A communicable disease is an illness or infection that can be spread from person to person, animal to animal, or from place to place. These diseases are the leading cause of sickness and death in the world. In the United States, communicable disease ranks third. Here’s how to avoid getting sick! Viruses, Bacteria, Pneumococci, and Staphylococci are all common disease causes.
Viruses are tiny microorganisms that contain genetic material and are surrounded by a protective protein coating. These microbes cause many familiar communicable diseases we’ve grown accustomed to. Viruses can cause serious illness by invading normal cells and using them to multiply themselves and infect other people. Viruses can also kill, damage, or change cells to multiply. Different viruses attack different parts of the body. Fortunately, your immune system has some protective mechanisms to fight off most types of infectious disease.
The best way to avoid acquiring a virus is to practice good hygiene and limit contact with infected people. In some cases, such as the flu, you can lower your risk of acquiring this disease by getting vaccinated. Viruses can also infect your digestive system, so you may want to avoid close contact with infected people during the cold and flu season. However, this type of virus can still be contagious and requires medical attention.
Bacteria and viruses are responsible for many common infectious diseases. Bacteria are single-celled microorganisms that are ubiquitous in our environment. Most bacteria are beneficial and aid in digestion. Pathogenic bacteria, however, are the cause of many diseases and spread from person to person. Read on to learn more about bacteria’s role in spreading disease. These microorganisms can cause various illnesses, including strep throat and tuberculosis.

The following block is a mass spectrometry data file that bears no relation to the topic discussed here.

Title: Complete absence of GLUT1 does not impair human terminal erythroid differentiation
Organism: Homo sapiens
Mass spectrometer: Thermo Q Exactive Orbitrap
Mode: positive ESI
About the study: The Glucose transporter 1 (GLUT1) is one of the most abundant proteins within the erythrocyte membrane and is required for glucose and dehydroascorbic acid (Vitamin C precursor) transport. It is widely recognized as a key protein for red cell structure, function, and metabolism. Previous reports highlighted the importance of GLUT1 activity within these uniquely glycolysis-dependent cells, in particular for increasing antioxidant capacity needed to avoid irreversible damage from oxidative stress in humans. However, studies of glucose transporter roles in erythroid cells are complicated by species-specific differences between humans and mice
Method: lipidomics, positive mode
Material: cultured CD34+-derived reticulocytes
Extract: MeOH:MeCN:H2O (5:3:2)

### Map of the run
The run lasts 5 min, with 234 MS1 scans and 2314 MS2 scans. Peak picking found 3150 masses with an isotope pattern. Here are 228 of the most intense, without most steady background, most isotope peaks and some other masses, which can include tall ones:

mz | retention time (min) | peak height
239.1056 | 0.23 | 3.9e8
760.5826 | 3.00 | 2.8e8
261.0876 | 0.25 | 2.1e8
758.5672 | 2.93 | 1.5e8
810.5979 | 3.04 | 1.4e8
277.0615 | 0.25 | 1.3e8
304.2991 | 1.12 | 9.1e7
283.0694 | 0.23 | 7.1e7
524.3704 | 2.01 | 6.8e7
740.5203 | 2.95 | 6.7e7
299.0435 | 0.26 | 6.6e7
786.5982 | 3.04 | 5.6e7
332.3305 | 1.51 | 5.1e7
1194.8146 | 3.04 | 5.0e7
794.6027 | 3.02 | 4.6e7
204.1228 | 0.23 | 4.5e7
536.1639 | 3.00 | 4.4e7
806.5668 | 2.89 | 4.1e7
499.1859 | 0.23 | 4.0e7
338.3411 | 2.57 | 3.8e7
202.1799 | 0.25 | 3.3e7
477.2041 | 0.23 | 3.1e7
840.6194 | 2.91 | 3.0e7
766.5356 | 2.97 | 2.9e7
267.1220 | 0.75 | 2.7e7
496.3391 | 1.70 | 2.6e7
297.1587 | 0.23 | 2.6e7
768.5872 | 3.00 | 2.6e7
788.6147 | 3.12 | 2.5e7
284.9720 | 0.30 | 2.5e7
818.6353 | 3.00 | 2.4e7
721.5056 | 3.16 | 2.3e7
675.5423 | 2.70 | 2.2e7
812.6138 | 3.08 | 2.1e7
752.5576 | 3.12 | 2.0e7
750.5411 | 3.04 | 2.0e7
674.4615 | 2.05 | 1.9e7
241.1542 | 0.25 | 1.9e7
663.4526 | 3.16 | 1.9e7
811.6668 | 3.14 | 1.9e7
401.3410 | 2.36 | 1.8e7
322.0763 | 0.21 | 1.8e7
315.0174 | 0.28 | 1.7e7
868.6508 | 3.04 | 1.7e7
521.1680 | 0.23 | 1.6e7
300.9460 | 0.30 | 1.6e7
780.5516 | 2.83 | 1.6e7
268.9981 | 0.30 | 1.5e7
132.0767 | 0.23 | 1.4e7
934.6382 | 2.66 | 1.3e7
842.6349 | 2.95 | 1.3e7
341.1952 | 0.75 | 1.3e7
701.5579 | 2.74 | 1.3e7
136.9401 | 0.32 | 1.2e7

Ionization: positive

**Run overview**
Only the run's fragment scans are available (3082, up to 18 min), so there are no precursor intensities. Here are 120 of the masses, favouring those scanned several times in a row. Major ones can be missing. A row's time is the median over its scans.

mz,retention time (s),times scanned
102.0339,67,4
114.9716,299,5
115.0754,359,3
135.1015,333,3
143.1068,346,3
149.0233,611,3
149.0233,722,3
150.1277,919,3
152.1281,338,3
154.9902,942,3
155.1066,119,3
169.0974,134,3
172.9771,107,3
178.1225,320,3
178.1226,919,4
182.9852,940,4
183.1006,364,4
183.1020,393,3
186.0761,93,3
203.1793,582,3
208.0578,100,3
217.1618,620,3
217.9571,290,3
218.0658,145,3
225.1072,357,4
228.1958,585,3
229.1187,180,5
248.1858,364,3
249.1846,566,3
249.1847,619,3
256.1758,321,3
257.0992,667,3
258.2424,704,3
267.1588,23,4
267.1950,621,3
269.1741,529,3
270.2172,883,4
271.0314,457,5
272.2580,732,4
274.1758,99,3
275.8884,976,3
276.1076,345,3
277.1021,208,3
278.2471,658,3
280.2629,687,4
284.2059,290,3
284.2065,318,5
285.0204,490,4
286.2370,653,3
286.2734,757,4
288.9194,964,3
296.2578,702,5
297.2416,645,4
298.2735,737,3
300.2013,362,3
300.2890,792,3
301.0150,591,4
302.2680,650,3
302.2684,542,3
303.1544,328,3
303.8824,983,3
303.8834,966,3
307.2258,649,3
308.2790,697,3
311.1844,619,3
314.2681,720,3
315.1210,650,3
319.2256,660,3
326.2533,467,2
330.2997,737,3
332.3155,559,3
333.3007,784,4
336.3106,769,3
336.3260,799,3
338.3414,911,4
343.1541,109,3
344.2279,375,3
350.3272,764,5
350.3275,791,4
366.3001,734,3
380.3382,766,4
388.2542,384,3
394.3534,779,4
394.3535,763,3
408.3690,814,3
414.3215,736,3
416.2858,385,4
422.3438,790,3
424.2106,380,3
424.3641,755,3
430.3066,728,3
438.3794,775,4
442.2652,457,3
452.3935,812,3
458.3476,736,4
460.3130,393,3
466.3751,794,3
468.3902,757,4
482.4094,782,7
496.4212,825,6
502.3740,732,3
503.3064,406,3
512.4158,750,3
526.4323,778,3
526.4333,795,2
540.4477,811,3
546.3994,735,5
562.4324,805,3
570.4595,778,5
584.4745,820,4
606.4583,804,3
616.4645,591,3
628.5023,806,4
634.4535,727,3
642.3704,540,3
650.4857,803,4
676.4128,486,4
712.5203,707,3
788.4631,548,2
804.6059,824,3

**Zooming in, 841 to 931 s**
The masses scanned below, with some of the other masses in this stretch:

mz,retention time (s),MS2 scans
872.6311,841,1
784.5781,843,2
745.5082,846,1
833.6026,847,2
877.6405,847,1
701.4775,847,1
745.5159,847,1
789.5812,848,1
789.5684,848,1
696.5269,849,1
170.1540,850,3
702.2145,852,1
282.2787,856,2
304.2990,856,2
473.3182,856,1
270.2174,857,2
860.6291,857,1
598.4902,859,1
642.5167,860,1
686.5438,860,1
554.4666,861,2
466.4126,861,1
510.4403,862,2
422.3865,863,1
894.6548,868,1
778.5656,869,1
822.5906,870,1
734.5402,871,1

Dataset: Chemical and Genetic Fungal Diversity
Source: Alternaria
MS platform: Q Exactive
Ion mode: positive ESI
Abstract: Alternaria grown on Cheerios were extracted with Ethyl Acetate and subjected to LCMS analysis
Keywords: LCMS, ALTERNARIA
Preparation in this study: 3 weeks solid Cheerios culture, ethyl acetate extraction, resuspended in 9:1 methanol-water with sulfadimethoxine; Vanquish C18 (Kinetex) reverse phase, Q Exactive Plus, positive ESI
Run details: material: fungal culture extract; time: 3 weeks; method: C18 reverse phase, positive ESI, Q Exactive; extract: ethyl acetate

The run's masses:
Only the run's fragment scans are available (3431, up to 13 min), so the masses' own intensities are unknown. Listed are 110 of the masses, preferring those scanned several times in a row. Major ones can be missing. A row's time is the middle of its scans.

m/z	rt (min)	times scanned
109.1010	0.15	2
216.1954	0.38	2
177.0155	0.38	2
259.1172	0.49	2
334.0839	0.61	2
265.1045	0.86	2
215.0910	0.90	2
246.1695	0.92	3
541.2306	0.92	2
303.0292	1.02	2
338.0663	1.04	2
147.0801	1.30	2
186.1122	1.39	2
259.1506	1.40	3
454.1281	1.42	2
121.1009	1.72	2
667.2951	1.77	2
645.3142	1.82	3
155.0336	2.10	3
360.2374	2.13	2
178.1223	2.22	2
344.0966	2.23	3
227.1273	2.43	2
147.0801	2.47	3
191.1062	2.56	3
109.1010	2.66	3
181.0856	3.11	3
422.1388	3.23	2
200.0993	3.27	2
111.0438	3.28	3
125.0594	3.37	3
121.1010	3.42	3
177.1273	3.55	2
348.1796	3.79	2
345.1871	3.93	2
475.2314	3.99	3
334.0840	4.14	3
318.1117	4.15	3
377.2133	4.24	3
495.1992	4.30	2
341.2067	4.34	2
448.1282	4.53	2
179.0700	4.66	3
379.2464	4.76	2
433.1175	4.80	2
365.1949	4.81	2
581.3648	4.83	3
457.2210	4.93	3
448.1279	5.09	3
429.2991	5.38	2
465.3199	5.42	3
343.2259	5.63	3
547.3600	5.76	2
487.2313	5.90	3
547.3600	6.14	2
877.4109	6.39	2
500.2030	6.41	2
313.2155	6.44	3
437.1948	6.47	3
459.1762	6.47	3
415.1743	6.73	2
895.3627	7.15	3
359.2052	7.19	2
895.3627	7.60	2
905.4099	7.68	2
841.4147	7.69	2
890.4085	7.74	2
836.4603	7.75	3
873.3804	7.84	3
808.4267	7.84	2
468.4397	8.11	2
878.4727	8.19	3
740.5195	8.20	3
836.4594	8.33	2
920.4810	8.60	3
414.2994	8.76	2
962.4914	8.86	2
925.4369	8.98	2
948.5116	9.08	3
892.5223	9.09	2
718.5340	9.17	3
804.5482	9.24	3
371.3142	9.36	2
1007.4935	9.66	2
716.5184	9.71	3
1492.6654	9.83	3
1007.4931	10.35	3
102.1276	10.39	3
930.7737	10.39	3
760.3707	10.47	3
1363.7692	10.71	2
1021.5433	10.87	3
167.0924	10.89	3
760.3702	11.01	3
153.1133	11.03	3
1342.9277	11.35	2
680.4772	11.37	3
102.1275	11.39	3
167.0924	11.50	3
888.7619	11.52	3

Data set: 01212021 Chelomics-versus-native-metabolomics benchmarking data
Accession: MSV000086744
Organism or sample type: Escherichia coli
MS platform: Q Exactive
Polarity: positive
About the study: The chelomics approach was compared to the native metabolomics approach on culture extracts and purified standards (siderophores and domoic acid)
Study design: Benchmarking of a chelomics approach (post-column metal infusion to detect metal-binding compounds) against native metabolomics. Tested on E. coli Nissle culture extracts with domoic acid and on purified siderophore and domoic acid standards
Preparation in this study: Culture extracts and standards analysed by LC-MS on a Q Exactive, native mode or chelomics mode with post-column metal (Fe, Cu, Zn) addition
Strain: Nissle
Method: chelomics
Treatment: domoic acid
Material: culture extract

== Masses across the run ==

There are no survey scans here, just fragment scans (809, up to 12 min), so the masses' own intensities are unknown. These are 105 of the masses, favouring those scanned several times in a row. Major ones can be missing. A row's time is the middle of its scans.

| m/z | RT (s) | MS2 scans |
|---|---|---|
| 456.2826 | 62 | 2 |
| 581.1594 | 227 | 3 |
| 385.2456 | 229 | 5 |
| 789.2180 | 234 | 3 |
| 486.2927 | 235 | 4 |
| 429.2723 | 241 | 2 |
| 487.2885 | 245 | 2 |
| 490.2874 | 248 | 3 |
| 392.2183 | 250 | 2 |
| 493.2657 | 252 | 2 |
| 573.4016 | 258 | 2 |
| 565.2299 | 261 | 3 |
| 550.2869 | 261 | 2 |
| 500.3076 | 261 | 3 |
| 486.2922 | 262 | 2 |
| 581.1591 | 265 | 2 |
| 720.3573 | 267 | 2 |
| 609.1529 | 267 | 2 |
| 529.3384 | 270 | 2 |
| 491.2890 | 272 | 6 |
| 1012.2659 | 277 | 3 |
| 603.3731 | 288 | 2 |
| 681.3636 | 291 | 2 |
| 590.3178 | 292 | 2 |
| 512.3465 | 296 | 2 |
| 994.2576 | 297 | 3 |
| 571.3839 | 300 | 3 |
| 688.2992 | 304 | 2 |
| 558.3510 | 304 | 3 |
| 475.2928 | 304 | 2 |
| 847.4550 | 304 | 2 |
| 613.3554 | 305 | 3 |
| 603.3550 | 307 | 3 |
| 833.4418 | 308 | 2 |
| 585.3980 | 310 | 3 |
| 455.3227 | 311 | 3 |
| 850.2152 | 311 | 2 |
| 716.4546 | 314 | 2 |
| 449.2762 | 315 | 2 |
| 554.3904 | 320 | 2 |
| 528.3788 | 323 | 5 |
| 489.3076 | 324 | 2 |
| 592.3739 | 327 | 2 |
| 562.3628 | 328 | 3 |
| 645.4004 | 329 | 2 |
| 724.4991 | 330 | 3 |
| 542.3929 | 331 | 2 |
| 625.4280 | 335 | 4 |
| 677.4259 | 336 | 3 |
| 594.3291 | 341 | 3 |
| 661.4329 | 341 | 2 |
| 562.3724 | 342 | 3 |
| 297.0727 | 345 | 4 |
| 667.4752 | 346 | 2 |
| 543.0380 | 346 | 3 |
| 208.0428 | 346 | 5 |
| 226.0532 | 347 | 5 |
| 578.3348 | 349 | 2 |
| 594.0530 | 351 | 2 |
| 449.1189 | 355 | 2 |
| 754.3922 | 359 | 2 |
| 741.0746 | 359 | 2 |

Bacterial infections can be acquired in several ways. Some are airborne, such as tetanus. These infections are spread through contaminated water, food, fecal matter, and saliva. Other forms are skin-based, such as impetigo. Infected skin is susceptible to infection by bacteria, but direct contact can also spread the disease. In addition to contaminated skin, flies can also carry the disease.
Pneumococci are bacteria that cause a variety of diseases, including pneumonia. Other conditions caused by pneumococci include meningitis, sinusitis, and ear infections. People can spread these bacteria by coughing. In some cases, the bacteria can even lead to death. Children and people of certain ethnicities are at particular risk for contracting this disease. Also, people with certain diseases can spread bacteria through bodily fluids.
Pneumococci are highly infectious, so vaccination against them is critical to prevent serious illness. The most common strains are S. pneumonia, clostridium pneumococci, and enzobacillus. Although the pneumococcal disease is treatable, early diagnosis and treatment are critical. In addition, invasive pneumococcal disease can be life-threatening, so vaccination is essential.
Pathogenic staphylococci are ubiquitous bacteria. Up to 30% of healthy adults are transiently carriers. Infected people can transfer the bacteria to others via their skin and anterior nares. Hospitals are particularly high-risk areas for staphylococcal infections. While carriers may not experience symptoms, they may contract a staphylococcal infection. Unlike other types of bacteria, a carrier’s infection is more likely to be caused by an infected strain.
People who are infected with staph bacteria may develop symptoms of diarrhea, endocarditis, and fever. Symptoms of staph infection may include high fever, fatigue, chest pain, and fluid buildup in the arms or legs. In some cases, the bacteria may cause toxic shock syndrome, including a sunburn-like rash and fever. When you’re infected with staphylococci, washing your hands after touching contaminated surfaces is the best way to avoid spreading the infection.
The bacteria that cause chlamydia infections are transmitted through vaginal and oral intercourse. Usually, half to three-quarters of infected individuals show no symptoms. However, in some cases, the bacteria may be transferred to the eyes or anus through the fluids produced by the penis or urethra of an infected individual. Chlamydia infections are treatable with antibiotics.
Infection caused by Chlamydia trachomatis is a serious and potentially fatal condition. It begins as follicular conjunctivitis, a mild condition characterized by swollen eyelids. Repeated infections may cause eyelid scarring, inverted eyelashes, and even globe scarring. Chlamydia trachomatis infection may lead to perihepatitis and epididymitis in pregnant women.